The iiij day of August was the masse of requiem for my lade prenses (fn. 23) of Cleyff, and dowther to [William] duke of Cleyff; and ther my lord abbott of Westmynster mad a godly sermon as ever was mad, and [then] . . . the byshope of London song masse in ys myter; [and after] masse my lord byshope and my lord abbott mytered dyd [cense] the corsse; and afterward she was caried to her tomb, [where] she leys with a herse-cloth of gold, the wyche lyys [over her]; and ther alle her hed offesers brake ther stayffes, [and all] her hussears (fn. 24) brake ther rodes, and all they cast them in-to her tombe; the wyche was covered her co[rps] with blake, and all the lordes and lades and knyghtes and gentyllmen and gentell-women dyd offer, and after masse agrett [dinner] at my lord (abbat's); and my lade of Wynchester was the cheyff [mourner,] and my lord admeroll and my lord Darce whent of ether syde of my lade of Wynchester, and so they whent in order to dinner.
The vj day of August cam anuw commondement that the cette (fn. 25) shuld fynd a M. men with all maner of wepons, cottes and harnes, gones and mores-pykes, and horse-men.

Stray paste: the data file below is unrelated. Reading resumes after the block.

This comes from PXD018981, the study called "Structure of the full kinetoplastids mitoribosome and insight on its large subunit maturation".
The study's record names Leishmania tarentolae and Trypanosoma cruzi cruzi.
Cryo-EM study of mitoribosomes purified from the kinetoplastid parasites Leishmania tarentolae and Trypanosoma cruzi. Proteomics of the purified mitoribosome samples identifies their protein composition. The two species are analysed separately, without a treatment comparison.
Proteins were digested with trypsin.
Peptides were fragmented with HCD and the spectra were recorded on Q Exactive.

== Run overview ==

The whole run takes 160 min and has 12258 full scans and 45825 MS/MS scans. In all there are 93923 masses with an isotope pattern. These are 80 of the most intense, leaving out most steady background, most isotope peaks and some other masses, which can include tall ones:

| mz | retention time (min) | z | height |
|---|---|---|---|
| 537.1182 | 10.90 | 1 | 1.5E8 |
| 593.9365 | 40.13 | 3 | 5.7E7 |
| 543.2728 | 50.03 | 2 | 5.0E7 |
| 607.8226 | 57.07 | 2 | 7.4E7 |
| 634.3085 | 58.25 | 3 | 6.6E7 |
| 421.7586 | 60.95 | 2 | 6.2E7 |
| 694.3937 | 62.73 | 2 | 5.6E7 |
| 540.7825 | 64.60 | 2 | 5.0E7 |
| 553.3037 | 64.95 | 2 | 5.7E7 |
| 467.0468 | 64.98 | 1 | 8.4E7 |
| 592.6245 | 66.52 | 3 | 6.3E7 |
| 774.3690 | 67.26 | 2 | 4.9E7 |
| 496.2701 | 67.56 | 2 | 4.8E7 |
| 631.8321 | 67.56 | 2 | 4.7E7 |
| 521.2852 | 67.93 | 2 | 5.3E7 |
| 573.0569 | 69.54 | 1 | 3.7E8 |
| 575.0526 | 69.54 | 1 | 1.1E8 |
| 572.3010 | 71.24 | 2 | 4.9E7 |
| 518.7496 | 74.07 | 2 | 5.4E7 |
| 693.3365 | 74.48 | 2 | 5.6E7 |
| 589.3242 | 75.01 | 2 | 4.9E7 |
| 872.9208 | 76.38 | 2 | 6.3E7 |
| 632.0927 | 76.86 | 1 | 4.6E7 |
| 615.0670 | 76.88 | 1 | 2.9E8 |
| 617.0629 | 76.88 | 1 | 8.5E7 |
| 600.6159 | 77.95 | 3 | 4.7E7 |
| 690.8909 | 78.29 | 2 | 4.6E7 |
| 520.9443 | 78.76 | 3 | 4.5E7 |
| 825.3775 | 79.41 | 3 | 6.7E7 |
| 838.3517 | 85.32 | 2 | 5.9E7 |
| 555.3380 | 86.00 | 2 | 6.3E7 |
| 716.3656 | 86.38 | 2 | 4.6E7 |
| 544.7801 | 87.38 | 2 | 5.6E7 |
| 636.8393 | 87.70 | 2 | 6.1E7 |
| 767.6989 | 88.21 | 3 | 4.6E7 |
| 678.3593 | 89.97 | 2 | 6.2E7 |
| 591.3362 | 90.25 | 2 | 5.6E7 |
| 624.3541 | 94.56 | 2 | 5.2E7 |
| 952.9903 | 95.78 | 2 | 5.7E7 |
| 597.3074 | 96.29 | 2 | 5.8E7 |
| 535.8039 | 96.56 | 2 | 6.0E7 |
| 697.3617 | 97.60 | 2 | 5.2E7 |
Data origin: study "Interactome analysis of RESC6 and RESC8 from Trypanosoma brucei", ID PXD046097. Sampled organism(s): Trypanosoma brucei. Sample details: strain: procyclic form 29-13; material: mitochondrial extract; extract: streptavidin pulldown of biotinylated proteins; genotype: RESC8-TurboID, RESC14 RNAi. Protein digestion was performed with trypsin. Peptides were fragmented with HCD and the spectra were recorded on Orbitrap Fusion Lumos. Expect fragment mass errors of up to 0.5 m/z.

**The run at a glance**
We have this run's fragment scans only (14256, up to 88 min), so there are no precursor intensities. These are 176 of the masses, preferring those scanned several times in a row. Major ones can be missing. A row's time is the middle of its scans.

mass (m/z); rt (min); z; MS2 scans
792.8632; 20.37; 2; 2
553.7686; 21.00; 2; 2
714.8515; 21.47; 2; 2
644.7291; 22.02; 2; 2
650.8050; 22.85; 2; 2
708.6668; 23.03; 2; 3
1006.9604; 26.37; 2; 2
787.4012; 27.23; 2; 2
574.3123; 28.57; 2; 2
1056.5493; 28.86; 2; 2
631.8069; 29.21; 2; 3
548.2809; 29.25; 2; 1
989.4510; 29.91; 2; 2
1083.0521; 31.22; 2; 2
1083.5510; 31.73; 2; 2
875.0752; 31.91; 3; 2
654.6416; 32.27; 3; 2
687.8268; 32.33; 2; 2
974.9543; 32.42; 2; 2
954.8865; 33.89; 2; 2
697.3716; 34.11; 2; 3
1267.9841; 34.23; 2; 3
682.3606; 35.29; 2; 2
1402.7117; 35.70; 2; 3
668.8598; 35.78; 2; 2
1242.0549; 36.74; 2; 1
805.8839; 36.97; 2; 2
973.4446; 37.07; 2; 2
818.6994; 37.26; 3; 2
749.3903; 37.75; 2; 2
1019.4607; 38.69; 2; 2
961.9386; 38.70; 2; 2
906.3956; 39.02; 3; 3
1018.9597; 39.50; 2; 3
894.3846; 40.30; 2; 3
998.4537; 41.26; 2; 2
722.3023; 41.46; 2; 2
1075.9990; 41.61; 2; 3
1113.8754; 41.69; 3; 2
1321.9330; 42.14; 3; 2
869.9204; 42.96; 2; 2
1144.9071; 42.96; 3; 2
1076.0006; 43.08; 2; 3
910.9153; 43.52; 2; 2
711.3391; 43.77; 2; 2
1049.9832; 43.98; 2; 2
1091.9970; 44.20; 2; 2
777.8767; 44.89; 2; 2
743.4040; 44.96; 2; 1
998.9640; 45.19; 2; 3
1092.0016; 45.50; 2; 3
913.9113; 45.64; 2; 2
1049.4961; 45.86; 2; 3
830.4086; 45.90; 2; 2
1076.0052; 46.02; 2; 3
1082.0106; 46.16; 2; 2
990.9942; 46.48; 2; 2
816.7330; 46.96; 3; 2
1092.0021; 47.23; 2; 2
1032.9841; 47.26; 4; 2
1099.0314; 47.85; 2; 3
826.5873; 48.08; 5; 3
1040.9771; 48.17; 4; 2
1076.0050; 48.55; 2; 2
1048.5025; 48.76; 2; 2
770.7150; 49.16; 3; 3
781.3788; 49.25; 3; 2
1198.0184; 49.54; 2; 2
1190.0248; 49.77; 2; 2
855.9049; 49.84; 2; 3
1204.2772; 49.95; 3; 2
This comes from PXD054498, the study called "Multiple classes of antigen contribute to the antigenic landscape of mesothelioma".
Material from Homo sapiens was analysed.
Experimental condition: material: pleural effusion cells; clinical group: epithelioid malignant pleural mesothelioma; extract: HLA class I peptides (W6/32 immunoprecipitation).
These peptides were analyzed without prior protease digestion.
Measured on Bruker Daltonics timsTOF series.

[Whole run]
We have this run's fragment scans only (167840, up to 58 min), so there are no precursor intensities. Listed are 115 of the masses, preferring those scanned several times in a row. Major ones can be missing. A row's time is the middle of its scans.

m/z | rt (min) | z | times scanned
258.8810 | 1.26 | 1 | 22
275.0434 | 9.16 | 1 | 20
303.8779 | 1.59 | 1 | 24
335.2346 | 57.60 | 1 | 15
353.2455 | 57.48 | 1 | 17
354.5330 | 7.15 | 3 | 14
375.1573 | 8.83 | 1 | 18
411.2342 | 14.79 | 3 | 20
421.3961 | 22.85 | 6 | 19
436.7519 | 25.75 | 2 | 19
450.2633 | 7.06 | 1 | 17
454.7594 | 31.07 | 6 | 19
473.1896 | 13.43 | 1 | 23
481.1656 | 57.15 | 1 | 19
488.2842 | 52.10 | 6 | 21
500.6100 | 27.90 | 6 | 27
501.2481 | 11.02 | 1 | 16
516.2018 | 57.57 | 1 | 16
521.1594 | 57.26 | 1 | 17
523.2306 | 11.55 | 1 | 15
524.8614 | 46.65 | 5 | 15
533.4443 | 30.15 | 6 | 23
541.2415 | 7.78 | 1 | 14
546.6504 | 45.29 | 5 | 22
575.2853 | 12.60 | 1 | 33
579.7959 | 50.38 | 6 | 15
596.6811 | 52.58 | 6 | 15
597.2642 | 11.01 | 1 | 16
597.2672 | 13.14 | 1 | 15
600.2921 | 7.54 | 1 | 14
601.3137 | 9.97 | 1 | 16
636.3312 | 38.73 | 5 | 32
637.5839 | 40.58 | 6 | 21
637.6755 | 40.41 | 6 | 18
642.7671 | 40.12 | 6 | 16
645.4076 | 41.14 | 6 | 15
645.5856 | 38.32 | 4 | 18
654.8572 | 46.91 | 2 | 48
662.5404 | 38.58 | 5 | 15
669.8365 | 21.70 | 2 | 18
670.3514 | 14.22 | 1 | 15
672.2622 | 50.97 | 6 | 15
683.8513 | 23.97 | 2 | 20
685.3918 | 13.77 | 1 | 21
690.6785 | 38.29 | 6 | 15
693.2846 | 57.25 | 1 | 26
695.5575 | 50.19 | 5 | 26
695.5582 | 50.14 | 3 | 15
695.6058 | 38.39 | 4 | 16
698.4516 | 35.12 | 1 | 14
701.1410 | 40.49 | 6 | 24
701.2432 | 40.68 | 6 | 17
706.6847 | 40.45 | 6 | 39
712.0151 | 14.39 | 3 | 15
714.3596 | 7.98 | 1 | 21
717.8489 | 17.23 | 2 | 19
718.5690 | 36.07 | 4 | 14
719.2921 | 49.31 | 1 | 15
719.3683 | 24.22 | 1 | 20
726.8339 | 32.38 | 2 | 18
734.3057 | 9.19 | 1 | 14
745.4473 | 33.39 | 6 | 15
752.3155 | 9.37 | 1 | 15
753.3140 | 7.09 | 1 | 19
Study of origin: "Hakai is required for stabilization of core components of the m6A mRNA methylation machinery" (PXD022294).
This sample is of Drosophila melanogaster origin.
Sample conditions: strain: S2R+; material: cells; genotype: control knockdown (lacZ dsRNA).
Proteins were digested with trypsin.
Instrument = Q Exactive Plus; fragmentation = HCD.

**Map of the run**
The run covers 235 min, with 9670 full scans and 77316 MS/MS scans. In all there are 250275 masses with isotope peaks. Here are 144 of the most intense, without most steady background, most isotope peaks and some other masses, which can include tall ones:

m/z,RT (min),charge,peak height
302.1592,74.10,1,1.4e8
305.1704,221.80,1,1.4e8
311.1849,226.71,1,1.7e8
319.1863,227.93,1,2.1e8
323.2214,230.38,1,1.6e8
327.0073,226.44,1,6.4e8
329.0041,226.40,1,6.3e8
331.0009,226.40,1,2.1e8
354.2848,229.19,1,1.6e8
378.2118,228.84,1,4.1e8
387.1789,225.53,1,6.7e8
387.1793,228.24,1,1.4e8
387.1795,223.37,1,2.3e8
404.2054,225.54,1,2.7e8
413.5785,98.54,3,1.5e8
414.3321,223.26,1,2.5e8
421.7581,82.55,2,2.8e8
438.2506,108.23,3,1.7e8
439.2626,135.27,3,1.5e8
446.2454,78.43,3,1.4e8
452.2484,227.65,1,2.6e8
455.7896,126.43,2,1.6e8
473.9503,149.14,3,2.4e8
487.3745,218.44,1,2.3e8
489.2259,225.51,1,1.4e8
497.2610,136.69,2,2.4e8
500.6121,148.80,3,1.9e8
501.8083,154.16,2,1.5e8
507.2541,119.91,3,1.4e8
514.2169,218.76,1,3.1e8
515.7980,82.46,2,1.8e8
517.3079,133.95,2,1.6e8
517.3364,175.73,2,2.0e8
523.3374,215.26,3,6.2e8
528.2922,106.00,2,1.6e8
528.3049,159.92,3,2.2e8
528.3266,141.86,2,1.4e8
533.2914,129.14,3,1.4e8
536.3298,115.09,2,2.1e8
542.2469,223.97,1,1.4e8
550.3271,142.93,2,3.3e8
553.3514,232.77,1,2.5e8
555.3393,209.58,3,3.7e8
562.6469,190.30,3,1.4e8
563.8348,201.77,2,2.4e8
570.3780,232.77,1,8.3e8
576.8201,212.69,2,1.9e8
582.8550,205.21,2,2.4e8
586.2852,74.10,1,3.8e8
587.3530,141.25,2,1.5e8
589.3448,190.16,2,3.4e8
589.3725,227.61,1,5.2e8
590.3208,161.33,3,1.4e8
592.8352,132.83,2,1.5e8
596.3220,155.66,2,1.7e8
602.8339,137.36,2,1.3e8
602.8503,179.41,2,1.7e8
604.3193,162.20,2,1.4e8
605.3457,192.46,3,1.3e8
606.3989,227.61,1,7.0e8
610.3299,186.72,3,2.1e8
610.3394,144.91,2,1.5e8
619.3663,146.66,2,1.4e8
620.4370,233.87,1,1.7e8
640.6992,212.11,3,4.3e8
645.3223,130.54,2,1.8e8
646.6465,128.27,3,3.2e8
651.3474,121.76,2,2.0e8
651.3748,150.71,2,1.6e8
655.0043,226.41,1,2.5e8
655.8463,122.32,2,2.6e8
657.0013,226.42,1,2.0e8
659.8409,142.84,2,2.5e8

The xiij day of August was a proclamasyon of alle (fn. 26) and bere, and whatt men shall pay for barelles of alle and bere and kylderkyns.
The xiiij day of August cam tydynges from beyond the see that the Kyng our master had taken mony nobull men of France gohyng to vetell (fn. 27) Sant Qwynten, the constabull of Fransse and a vj m. presonares taken, and vj . . cartes and wagens laden with tresur and vetell, at a plasse callyd Sant Qwynten, and ther my lord Hare Dudley was slayn at the wynnyng of ytt.
The xv day of August cam a commondement to [all the churches] of London to go to Powlles, all prestes in copes a prosses[sion. Before] they whentt, they of Powlles songe Te Deum laudamus; [and after that] down (fn. 28) they whent a prossessyon into Chepe, round [about] the crosse syngyng Salve festa dies, and my lord mayre [and aldermen in] skarlett round a-bowtt Powlles with-owtt; and after [to Paul's] crosse to sermon; and ther prychyd the archedeken of London, [doctor] Harpfeld, and mad a godly sermon; the wyche day was the [day of the] Assumsyon of owre blessyd Lade the Vyrgyn, and in ys sermon[he] declared how many wher taken, and what nobull men they were.
The sam day at after (fn. 29) evyngsong all chyrchys in London was Te Deum laudamus songe, and ryngyng solemn [ly;] at nyght bone-fyres and drynkynge in evere strett in Lo[ndon,] thankyng be to God Almyghty that gyffes the vyctore.